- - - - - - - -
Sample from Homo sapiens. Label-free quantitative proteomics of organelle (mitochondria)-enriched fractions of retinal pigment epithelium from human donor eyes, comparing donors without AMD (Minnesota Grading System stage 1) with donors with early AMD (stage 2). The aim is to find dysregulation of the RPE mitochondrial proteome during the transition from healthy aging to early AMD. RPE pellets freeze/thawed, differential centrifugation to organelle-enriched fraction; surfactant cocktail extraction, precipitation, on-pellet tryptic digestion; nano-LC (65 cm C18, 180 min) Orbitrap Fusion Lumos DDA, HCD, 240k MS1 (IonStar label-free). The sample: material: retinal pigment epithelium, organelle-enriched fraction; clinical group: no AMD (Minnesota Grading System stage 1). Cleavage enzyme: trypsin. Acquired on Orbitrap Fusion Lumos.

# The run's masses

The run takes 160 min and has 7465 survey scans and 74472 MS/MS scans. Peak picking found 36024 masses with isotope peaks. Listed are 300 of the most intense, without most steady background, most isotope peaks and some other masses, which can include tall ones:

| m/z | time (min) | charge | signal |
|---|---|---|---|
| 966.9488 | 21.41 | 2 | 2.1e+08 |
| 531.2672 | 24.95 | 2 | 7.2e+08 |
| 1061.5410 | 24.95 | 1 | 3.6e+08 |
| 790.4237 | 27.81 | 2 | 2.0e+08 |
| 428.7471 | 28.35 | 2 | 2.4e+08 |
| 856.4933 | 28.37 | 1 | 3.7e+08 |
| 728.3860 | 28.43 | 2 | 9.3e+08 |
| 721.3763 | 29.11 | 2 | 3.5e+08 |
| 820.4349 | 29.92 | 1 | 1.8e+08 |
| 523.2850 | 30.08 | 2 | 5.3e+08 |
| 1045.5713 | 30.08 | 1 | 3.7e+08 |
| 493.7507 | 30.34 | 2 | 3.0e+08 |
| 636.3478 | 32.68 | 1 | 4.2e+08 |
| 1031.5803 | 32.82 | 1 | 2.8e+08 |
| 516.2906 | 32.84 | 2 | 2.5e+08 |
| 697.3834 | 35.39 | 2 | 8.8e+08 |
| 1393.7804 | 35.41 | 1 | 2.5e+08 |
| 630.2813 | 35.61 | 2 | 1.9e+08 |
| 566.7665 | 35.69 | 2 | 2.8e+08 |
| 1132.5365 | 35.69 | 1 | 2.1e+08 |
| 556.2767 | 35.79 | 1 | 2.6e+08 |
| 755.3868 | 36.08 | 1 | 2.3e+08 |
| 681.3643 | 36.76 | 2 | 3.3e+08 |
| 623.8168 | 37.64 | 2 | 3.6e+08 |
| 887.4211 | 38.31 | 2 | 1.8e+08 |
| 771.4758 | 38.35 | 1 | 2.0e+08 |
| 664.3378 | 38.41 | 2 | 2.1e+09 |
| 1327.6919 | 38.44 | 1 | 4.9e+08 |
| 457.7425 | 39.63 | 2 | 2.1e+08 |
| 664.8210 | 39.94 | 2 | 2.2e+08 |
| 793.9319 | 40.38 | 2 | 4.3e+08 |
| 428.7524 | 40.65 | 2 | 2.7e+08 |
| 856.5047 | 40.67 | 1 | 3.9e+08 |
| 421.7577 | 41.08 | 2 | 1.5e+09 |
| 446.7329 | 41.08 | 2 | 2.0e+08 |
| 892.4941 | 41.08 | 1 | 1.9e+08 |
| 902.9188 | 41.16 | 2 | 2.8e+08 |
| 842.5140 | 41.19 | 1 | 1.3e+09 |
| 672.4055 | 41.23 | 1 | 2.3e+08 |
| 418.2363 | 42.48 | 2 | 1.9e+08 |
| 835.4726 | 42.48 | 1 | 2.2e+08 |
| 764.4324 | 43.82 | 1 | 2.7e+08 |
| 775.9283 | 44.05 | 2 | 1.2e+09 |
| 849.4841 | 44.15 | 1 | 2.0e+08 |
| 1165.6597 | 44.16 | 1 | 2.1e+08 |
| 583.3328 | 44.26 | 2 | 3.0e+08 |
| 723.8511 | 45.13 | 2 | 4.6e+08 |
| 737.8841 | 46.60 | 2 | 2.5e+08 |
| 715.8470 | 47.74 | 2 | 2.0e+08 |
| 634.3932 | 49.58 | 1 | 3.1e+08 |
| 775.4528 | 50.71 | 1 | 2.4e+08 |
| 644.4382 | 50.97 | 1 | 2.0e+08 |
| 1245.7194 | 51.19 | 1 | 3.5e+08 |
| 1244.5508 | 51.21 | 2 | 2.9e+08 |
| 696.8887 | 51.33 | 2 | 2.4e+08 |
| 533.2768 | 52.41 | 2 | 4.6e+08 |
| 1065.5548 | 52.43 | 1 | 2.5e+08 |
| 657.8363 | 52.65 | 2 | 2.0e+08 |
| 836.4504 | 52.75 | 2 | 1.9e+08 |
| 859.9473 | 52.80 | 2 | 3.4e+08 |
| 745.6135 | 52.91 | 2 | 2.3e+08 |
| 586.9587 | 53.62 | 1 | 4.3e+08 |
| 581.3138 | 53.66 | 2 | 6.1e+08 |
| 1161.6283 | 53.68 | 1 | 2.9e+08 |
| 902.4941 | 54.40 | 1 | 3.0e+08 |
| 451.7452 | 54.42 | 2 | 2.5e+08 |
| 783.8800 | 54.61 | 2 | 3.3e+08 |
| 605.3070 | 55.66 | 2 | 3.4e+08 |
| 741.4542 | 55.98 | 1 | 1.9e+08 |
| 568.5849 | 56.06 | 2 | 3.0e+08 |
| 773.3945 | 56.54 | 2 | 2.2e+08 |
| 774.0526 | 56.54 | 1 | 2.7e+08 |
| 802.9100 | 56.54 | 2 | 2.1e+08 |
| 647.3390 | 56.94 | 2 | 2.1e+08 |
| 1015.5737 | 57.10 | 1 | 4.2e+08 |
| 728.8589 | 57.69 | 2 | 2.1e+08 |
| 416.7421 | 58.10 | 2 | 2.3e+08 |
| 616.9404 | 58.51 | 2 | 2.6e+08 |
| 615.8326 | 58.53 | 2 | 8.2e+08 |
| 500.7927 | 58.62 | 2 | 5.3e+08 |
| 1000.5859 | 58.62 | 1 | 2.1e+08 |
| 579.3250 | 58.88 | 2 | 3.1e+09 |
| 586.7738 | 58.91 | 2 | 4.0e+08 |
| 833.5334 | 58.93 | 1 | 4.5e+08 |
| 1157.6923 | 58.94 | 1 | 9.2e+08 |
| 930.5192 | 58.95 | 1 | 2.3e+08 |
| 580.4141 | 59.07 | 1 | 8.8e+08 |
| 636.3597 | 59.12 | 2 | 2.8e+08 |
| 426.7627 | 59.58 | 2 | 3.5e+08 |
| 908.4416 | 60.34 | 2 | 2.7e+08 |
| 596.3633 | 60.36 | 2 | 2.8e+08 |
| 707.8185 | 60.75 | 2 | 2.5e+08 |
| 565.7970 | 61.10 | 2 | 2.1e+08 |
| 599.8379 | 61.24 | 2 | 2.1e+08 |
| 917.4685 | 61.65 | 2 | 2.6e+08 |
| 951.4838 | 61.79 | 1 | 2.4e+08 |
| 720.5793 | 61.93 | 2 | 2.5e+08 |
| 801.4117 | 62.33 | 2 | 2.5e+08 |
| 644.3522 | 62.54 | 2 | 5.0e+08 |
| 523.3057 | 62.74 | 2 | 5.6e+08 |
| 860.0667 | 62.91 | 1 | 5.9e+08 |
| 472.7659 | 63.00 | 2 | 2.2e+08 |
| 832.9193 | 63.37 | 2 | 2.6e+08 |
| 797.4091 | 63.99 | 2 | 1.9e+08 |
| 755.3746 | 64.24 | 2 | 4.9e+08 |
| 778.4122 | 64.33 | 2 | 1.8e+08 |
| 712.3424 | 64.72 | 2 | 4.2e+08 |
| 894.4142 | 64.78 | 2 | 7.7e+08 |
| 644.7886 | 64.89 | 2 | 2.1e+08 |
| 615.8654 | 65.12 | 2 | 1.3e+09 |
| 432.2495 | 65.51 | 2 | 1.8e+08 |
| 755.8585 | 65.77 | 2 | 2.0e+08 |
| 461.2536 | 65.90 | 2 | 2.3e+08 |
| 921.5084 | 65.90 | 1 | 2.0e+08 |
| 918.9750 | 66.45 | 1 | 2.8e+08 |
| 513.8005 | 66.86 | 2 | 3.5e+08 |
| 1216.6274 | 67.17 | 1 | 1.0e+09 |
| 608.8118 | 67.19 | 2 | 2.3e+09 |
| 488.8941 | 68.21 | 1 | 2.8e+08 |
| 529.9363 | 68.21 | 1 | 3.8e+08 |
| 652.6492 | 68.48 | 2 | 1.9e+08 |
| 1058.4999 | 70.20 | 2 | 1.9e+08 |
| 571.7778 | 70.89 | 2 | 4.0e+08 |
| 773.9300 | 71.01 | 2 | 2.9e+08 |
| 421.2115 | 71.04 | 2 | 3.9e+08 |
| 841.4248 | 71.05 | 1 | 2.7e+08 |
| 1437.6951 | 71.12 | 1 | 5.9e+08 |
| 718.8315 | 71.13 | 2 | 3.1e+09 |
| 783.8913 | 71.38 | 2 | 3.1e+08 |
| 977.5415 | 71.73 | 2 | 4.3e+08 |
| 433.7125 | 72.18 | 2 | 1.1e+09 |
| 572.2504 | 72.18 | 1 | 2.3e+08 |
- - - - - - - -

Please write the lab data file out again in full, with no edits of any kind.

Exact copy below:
Sample from Homo sapiens. Label-free quantitative proteomics of organelle (mitochondria)-enriched fractions of retinal pigment epithelium from human donor eyes, comparing donors without AMD (Minnesota Grading System stage 1) with donors with early AMD (stage 2). The aim is to find dysregulation of the RPE mitochondrial proteome during the transition from healthy aging to early AMD. RPE pellets freeze/thawed, differential centrifugation to organelle-enriched fraction; surfactant cocktail extraction, precipitation, on-pellet tryptic digestion; nano-LC (65 cm C18, 180 min) Orbitrap Fusion Lumos DDA, HCD, 240k MS1 (IonStar label-free). The sample: material: retinal pigment epithelium, organelle-enriched fraction; clinical group: no AMD (Minnesota Grading System stage 1). Cleavage enzyme: trypsin. Acquired on Orbitrap Fusion Lumos.

# The run's masses

The run takes 160 min and has 7465 survey scans and 74472 MS/MS scans. Peak picking found 36024 masses with isotope peaks. Listed are 300 of the most intense, without most steady background, most isotope peaks and some other masses, which can include tall ones:

| m/z | time (min) | charge | signal |
|---|---|---|---|
| 966.9488 | 21.41 | 2 | 2.1e+08 |
| 531.2672 | 24.95 | 2 | 7.2e+08 |
| 1061.5410 | 24.95 | 1 | 3.6e+08 |
| 790.4237 | 27.81 | 2 | 2.0e+08 |
| 428.7471 | 28.35 | 2 | 2.4e+08 |
| 856.4933 | 28.37 | 1 | 3.7e+08 |
| 728.3860 | 28.43 | 2 | 9.3e+08 |
| 721.3763 | 29.11 | 2 | 3.5e+08 |
| 820.4349 | 29.92 | 1 | 1.8e+08 |
| 523.2850 | 30.08 | 2 | 5.3e+08 |
| 1045.5713 | 30.08 | 1 | 3.7e+08 |
| 493.7507 | 30.34 | 2 | 3.0e+08 |
| 636.3478 | 32.68 | 1 | 4.2e+08 |
| 1031.5803 | 32.82 | 1 | 2.8e+08 |
| 516.2906 | 32.84 | 2 | 2.5e+08 |
| 697.3834 | 35.39 | 2 | 8.8e+08 |
| 1393.7804 | 35.41 | 1 | 2.5e+08 |
| 630.2813 | 35.61 | 2 | 1.9e+08 |
| 566.7665 | 35.69 | 2 | 2.8e+08 |
| 1132.5365 | 35.69 | 1 | 2.1e+08 |
| 556.2767 | 35.79 | 1 | 2.6e+08 |
| 755.3868 | 36.08 | 1 | 2.3e+08 |
| 681.3643 | 36.76 | 2 | 3.3e+08 |
| 623.8168 | 37.64 | 2 | 3.6e+08 |
| 887.4211 | 38.31 | 2 | 1.8e+08 |
| 771.4758 | 38.35 | 1 | 2.0e+08 |
| 664.3378 | 38.41 | 2 | 2.1e+09 |
| 1327.6919 | 38.44 | 1 | 4.9e+08 |
| 457.7425 | 39.63 | 2 | 2.1e+08 |
| 664.8210 | 39.94 | 2 | 2.2e+08 |
| 793.9319 | 40.38 | 2 | 4.3e+08 |
| 428.7524 | 40.65 | 2 | 2.7e+08 |
| 856.5047 | 40.67 | 1 | 3.9e+08 |
| 421.7577 | 41.08 | 2 | 1.5e+09 |
| 446.7329 | 41.08 | 2 | 2.0e+08 |
| 892.4941 | 41.08 | 1 | 1.9e+08 |
| 902.9188 | 41.16 | 2 | 2.8e+08 |
| 842.5140 | 41.19 | 1 | 1.3e+09 |
| 672.4055 | 41.23 | 1 | 2.3e+08 |
| 418.2363 | 42.48 | 2 | 1.9e+08 |
| 835.4726 | 42.48 | 1 | 2.2e+08 |
| 764.4324 | 43.82 | 1 | 2.7e+08 |
| 775.9283 | 44.05 | 2 | 1.2e+09 |
| 849.4841 | 44.15 | 1 | 2.0e+08 |
| 1165.6597 | 44.16 | 1 | 2.1e+08 |
| 583.3328 | 44.26 | 2 | 3.0e+08 |
| 723.8511 | 45.13 | 2 | 4.6e+08 |
| 737.8841 | 46.60 | 2 | 2.5e+08 |
| 715.8470 | 47.74 | 2 | 2.0e+08 |
| 634.3932 | 49.58 | 1 | 3.1e+08 |
| 775.4528 | 50.71 | 1 | 2.4e+08 |
| 644.4382 | 50.97 | 1 | 2.0e+08 |
| 1245.7194 | 51.19 | 1 | 3.5e+08 |
| 1244.5508 | 51.21 | 2 | 2.9e+08 |
| 696.8887 | 51.33 | 2 | 2.4e+08 |
| 533.2768 | 52.41 | 2 | 4.6e+08 |
| 1065.5548 | 52.43 | 1 | 2.5e+08 |
| 657.8363 | 52.65 | 2 | 2.0e+08 |
| 836.4504 | 52.75 | 2 | 1.9e+08 |
| 859.9473 | 52.80 | 2 | 3.4e+08 |
| 745.6135 | 52.91 | 2 | 2.3e+08 |
| 586.9587 | 53.62 | 1 | 4.3e+08 |
| 581.3138 | 53.66 | 2 | 6.1e+08 |
| 1161.6283 | 53.68 | 1 | 2.9e+08 |
| 902.4941 | 54.40 | 1 | 3.0e+08 |
| 451.7452 | 54.42 | 2 | 2.5e+08 |
| 783.8800 | 54.61 | 2 | 3.3e+08 |
| 605.3070 | 55.66 | 2 | 3.4e+08 |
| 741.4542 | 55.98 | 1 | 1.9e+08 |
| 568.5849 | 56.06 | 2 | 3.0e+08 |
| 773.3945 | 56.54 | 2 | 2.2e+08 |
| 774.0526 | 56.54 | 1 | 2.7e+08 |
| 802.9100 | 56.54 | 2 | 2.1e+08 |
| 647.3390 | 56.94 | 2 | 2.1e+08 |
| 1015.5737 | 57.10 | 1 | 4.2e+08 |
| 728.8589 | 57.69 | 2 | 2.1e+08 |
| 416.7421 | 58.10 | 2 | 2.3e+08 |
| 616.9404 | 58.51 | 2 | 2.6e+08 |
| 615.8326 | 58.53 | 2 | 8.2e+08 |
| 500.7927 | 58.62 | 2 | 5.3e+08 |
| 1000.5859 | 58.62 | 1 | 2.1e+08 |
| 579.3250 | 58.88 | 2 | 3.1e+09 |
| 586.7738 | 58.91 | 2 | 4.0e+08 |
| 833.5334 | 58.93 | 1 | 4.5e+08 |
| 1157.6923 | 58.94 | 1 | 9.2e+08 |
| 930.5192 | 58.95 | 1 | 2.3e+08 |
| 580.4141 | 59.07 | 1 | 8.8e+08 |
| 636.3597 | 59.12 | 2 | 2.8e+08 |
| 426.7627 | 59.58 | 2 | 3.5e+08 |
| 908.4416 | 60.34 | 2 | 2.7e+08 |
| 596.3633 | 60.36 | 2 | 2.8e+08 |
| 707.8185 | 60.75 | 2 | 2.5e+08 |
| 565.7970 | 61.10 | 2 | 2.1e+08 |
| 599.8379 | 61.24 | 2 | 2.1e+08 |
| 917.4685 | 61.65 | 2 | 2.6e+08 |
| 951.4838 | 61.79 | 1 | 2.4e+08 |
| 720.5793 | 61.93 | 2 | 2.5e+08 |
| 801.4117 | 62.33 | 2 | 2.5e+08 |
| 644.3522 | 62.54 | 2 | 5.0e+08 |
| 523.3057 | 62.74 | 2 | 5.6e+08 |
| 860.0667 | 62.91 | 1 | 5.9e+08 |
| 472.7659 | 63.00 | 2 | 2.2e+08 |
| 832.9193 | 63.37 | 2 | 2.6e+08 |
| 797.4091 | 63.99 | 2 | 1.9e+08 |
| 755.3746 | 64.24 | 2 | 4.9e+08 |
| 778.4122 | 64.33 | 2 | 1.8e+08 |
| 712.3424 | 64.72 | 2 | 4.2e+08 |
| 894.4142 | 64.78 | 2 | 7.7e+08 |
| 644.7886 | 64.89 | 2 | 2.1e+08 |
| 615.8654 | 65.12 | 2 | 1.3e+09 |
| 432.2495 | 65.51 | 2 | 1.8e+08 |
| 755.8585 | 65.77 | 2 | 2.0e+08 |
| 461.2536 | 65.90 | 2 | 2.3e+08 |
| 921.5084 | 65.90 | 1 | 2.0e+08 |
| 918.9750 | 66.45 | 1 | 2.8e+08 |
| 513.8005 | 66.86 | 2 | 3.5e+08 |
| 1216.6274 | 67.17 | 1 | 1.0e+09 |
| 608.8118 | 67.19 | 2 | 2.3e+09 |
| 488.8941 | 68.21 | 1 | 2.8e+08 |
| 529.9363 | 68.21 | 1 | 3.8e+08 |
| 652.6492 | 68.48 | 2 | 1.9e+08 |
| 1058.4999 | 70.20 | 2 | 1.9e+08 |
| 571.7778 | 70.89 | 2 | 4.0e+08 |
| 773.9300 | 71.01 | 2 | 2.9e+08 |
| 421.2115 | 71.04 | 2 | 3.9e+08 |
| 841.4248 | 71.05 | 1 | 2.7e+08 |
| 1437.6951 | 71.12 | 1 | 5.9e+08 |
| 718.8315 | 71.13 | 2 | 3.1e+09 |
| 783.8913 | 71.38 | 2 | 3.1e+08 |
| 977.5415 | 71.73 | 2 | 4.3e+08 |
| 433.7125 | 72.18 | 2 | 1.1e+09 |
| 572.2504 | 72.18 | 1 | 2.3e+08 |